I asked for some examples. "Well they think evolution means a monkey giving birth to a human, that individuals change species, such as a gorilla turning into a human in older age, and they expect to see a transitional fossil such as a crocoduck!"

Exactly how could tweets on their own could bring down over 150 years of scientific research? "Oh, it wasn't just tweets, it's YouTube videos as well. Many YouTube videos in fact." Like with the above mentioned tweets, Professor Scott pointed out that the qualifications and understanding held by the authors of the videos were non-existent. "As I said earlier, this is the most staggering part of this shocking revelation. These people are just not qualified! At all. But there it is, sometimes in tweets, sometimes in poorly put together 4 minute YouTube videos...evolution is simply false. Of course, I know you might be sceptical, and rightly so, but it's there for you to see just as well as I can."

Taking the professor up on this challenge I hit the internet and sure enough, she was right - a seemingly unending supply of tweets and videos declaring evolution to be false. It was right before my very own eyes.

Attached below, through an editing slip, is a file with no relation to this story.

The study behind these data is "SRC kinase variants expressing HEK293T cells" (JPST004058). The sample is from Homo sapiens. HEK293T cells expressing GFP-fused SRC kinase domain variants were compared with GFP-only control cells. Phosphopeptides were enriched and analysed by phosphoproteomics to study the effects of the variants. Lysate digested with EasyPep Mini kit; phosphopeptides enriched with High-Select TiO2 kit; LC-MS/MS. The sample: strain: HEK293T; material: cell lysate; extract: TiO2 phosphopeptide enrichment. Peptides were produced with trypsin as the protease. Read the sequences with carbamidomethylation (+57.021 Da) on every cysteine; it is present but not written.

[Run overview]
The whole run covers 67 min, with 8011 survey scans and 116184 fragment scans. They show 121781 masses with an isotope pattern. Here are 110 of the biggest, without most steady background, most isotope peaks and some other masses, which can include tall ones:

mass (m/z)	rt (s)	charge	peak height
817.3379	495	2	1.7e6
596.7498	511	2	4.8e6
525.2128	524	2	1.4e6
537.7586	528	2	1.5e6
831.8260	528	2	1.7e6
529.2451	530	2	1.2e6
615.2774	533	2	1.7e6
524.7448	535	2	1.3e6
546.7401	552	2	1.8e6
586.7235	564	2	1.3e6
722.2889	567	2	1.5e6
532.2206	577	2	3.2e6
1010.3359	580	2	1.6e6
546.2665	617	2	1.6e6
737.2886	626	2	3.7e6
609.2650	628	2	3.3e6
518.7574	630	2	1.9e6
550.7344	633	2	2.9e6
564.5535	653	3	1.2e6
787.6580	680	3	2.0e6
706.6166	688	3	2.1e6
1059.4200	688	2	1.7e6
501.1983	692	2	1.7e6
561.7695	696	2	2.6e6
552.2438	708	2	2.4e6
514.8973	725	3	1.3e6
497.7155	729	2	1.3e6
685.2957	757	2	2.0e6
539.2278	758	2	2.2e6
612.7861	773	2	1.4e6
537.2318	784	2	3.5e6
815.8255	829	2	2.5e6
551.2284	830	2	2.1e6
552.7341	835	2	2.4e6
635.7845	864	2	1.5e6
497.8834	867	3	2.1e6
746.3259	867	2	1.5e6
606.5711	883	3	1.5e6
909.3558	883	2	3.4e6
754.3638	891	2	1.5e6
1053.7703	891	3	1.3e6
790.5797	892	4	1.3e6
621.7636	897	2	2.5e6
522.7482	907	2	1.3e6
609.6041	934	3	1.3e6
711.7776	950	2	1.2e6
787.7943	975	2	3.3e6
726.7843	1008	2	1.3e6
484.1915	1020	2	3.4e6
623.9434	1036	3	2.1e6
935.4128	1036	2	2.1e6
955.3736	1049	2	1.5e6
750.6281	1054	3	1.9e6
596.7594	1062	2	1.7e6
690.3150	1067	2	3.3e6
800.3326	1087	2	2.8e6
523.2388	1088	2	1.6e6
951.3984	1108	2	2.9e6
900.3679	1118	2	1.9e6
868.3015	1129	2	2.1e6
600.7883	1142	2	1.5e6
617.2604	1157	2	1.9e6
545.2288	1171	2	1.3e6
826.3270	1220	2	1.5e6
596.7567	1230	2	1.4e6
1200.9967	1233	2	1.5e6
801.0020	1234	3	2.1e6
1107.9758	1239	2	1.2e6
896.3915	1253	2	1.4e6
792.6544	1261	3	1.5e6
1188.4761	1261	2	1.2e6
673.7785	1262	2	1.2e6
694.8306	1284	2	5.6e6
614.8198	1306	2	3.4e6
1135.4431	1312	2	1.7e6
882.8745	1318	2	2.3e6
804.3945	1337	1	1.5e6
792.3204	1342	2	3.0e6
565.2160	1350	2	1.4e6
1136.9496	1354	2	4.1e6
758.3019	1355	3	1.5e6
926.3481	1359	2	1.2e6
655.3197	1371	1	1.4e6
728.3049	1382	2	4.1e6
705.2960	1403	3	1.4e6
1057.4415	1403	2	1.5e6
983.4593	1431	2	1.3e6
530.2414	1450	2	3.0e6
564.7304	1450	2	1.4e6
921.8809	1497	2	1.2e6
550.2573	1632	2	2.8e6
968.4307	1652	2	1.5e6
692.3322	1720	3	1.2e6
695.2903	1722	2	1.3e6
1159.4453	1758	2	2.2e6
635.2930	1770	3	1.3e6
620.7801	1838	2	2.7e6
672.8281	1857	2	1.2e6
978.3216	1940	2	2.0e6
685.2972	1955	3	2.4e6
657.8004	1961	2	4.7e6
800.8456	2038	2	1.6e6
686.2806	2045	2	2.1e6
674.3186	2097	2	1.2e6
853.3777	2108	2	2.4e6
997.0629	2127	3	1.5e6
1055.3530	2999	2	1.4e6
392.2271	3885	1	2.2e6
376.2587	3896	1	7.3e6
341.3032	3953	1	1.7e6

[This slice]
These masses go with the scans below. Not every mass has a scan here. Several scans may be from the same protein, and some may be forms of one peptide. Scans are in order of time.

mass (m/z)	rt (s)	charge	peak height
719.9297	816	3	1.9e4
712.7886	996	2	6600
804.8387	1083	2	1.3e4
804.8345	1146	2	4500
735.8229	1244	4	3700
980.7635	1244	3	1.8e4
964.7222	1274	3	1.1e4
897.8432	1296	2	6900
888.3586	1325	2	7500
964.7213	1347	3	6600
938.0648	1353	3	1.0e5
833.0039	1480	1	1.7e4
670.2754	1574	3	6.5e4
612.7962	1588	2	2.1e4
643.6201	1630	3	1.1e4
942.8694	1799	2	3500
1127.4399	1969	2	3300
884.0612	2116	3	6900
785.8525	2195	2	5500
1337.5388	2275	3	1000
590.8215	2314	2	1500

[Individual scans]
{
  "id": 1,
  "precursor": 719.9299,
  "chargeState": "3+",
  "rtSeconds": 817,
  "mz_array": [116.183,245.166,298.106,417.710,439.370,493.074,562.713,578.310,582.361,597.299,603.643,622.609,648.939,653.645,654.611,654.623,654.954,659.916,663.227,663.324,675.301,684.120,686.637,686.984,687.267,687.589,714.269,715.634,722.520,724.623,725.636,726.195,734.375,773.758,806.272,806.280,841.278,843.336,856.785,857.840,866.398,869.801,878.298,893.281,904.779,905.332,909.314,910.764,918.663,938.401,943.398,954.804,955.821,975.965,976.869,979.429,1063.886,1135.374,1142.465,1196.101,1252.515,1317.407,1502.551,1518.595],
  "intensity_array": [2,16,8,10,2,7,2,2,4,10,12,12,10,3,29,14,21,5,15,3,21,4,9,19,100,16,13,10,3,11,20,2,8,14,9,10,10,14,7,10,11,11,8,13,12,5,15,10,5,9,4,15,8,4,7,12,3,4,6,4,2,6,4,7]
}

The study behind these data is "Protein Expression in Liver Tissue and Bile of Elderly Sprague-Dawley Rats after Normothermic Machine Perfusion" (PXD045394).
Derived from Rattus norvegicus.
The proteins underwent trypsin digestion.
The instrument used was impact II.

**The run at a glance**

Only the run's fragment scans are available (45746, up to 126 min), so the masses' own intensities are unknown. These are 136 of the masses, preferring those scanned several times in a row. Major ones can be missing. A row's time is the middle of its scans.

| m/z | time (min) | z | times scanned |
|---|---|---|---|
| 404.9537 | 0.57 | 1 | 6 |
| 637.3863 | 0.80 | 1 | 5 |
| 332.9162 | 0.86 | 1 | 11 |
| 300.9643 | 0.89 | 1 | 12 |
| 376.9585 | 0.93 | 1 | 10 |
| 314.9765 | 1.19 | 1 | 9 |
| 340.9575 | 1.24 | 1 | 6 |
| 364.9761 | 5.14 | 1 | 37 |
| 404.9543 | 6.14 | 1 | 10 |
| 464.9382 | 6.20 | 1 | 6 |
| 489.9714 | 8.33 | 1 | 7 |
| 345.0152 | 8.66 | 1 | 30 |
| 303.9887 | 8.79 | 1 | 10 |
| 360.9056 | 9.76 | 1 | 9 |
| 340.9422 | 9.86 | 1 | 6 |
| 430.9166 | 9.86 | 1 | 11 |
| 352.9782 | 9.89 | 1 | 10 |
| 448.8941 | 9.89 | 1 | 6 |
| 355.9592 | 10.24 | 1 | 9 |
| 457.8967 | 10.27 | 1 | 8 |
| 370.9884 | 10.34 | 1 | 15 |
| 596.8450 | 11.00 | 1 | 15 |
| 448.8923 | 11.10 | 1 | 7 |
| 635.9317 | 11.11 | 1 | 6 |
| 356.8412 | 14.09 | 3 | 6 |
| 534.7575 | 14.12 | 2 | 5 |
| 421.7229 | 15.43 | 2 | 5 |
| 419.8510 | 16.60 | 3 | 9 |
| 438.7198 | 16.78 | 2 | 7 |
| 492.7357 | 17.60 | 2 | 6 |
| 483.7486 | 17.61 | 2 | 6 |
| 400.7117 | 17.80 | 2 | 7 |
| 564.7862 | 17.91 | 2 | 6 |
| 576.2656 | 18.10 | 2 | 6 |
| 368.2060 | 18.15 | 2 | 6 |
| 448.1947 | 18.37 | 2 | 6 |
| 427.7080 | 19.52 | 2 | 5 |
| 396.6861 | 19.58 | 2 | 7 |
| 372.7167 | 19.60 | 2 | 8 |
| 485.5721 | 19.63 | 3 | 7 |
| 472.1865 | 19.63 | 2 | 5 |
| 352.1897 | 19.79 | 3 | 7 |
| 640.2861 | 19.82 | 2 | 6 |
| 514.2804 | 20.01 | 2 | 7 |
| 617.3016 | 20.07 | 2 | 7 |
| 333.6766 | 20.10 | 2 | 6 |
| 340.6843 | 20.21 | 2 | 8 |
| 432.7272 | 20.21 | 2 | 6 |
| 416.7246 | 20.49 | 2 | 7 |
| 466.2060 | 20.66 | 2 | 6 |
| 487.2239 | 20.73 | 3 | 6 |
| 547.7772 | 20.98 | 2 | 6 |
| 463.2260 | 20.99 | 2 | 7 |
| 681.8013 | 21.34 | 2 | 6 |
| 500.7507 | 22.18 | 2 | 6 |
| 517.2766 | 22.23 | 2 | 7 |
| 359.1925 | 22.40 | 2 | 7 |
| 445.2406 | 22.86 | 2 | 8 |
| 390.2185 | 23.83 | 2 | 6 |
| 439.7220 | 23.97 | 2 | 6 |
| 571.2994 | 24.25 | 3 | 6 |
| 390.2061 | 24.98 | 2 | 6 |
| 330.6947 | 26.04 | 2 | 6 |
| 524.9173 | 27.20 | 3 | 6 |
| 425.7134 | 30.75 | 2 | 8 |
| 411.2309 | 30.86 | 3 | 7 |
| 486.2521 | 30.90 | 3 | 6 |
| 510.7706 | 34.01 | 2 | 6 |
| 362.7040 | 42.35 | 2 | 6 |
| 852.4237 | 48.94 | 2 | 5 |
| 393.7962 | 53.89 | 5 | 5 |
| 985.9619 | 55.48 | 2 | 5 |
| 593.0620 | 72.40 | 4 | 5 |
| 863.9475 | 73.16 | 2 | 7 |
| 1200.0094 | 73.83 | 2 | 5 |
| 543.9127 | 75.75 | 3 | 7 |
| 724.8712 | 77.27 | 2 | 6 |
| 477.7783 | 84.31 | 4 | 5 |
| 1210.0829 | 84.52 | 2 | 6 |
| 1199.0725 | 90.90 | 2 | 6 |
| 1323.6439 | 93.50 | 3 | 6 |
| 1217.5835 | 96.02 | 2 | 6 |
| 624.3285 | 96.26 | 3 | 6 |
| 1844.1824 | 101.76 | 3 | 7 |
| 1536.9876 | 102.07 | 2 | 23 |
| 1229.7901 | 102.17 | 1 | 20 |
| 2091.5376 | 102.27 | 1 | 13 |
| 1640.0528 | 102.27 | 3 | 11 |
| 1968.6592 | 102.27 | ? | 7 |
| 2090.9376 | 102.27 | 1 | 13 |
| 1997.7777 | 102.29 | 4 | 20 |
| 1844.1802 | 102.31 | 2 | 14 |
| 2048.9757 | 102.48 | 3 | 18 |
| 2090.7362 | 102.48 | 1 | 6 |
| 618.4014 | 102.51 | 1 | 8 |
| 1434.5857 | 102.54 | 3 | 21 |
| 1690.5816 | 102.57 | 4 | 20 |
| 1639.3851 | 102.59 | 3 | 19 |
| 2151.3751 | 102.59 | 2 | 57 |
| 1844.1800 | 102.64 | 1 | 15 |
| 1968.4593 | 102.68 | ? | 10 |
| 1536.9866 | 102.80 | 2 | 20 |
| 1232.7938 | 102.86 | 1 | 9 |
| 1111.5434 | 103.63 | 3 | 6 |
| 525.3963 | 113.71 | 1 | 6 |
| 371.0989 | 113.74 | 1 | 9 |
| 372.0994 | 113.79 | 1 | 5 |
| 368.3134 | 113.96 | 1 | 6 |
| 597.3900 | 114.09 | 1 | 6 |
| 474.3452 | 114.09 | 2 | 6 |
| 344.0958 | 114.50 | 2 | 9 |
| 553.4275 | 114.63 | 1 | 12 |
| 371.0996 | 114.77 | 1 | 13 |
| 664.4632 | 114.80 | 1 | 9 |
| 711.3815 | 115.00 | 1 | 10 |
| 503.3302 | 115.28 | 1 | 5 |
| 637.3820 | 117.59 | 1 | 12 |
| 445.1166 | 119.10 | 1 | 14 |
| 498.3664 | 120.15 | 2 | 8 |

The must ask question at this moment - What happens now? "Well, there have been several meetings hurriedly convened, obviously. We're going to have to shut down biology courses at all the universities, research labs all over the world are going to have to be de-funded, just think about medicine" she says this apparently distracting herself. "We used to build influenza vaccines based on the idea that the virus evolves. Not any more. Back to square one on that one." She gives a chuckle at this though it seems more nervous than amused. 

Not wanting to get just one side of the story I went to some of the people declaring evolution to be false. The first thing I wanted to do was confirm that this amazing declaration was made without relevant qualification. Upon requesting the credentials of a number of these people I was told I was appealing to authority, that qualifications were just pieces of paper and that I was using an ad hominem attack. These people are rock solid. 

When asked for the reasoning behind the declaration that evolution is false I was told to look around me, that evolution is a mathematical impossibility and quizzed as to whether a rock could randomly turn into a person. I was in awe that while these people lacked any kind of expertise, they could know their subject so very well. I was getting out of my depth and knew that I would be able to find no chink in this armour.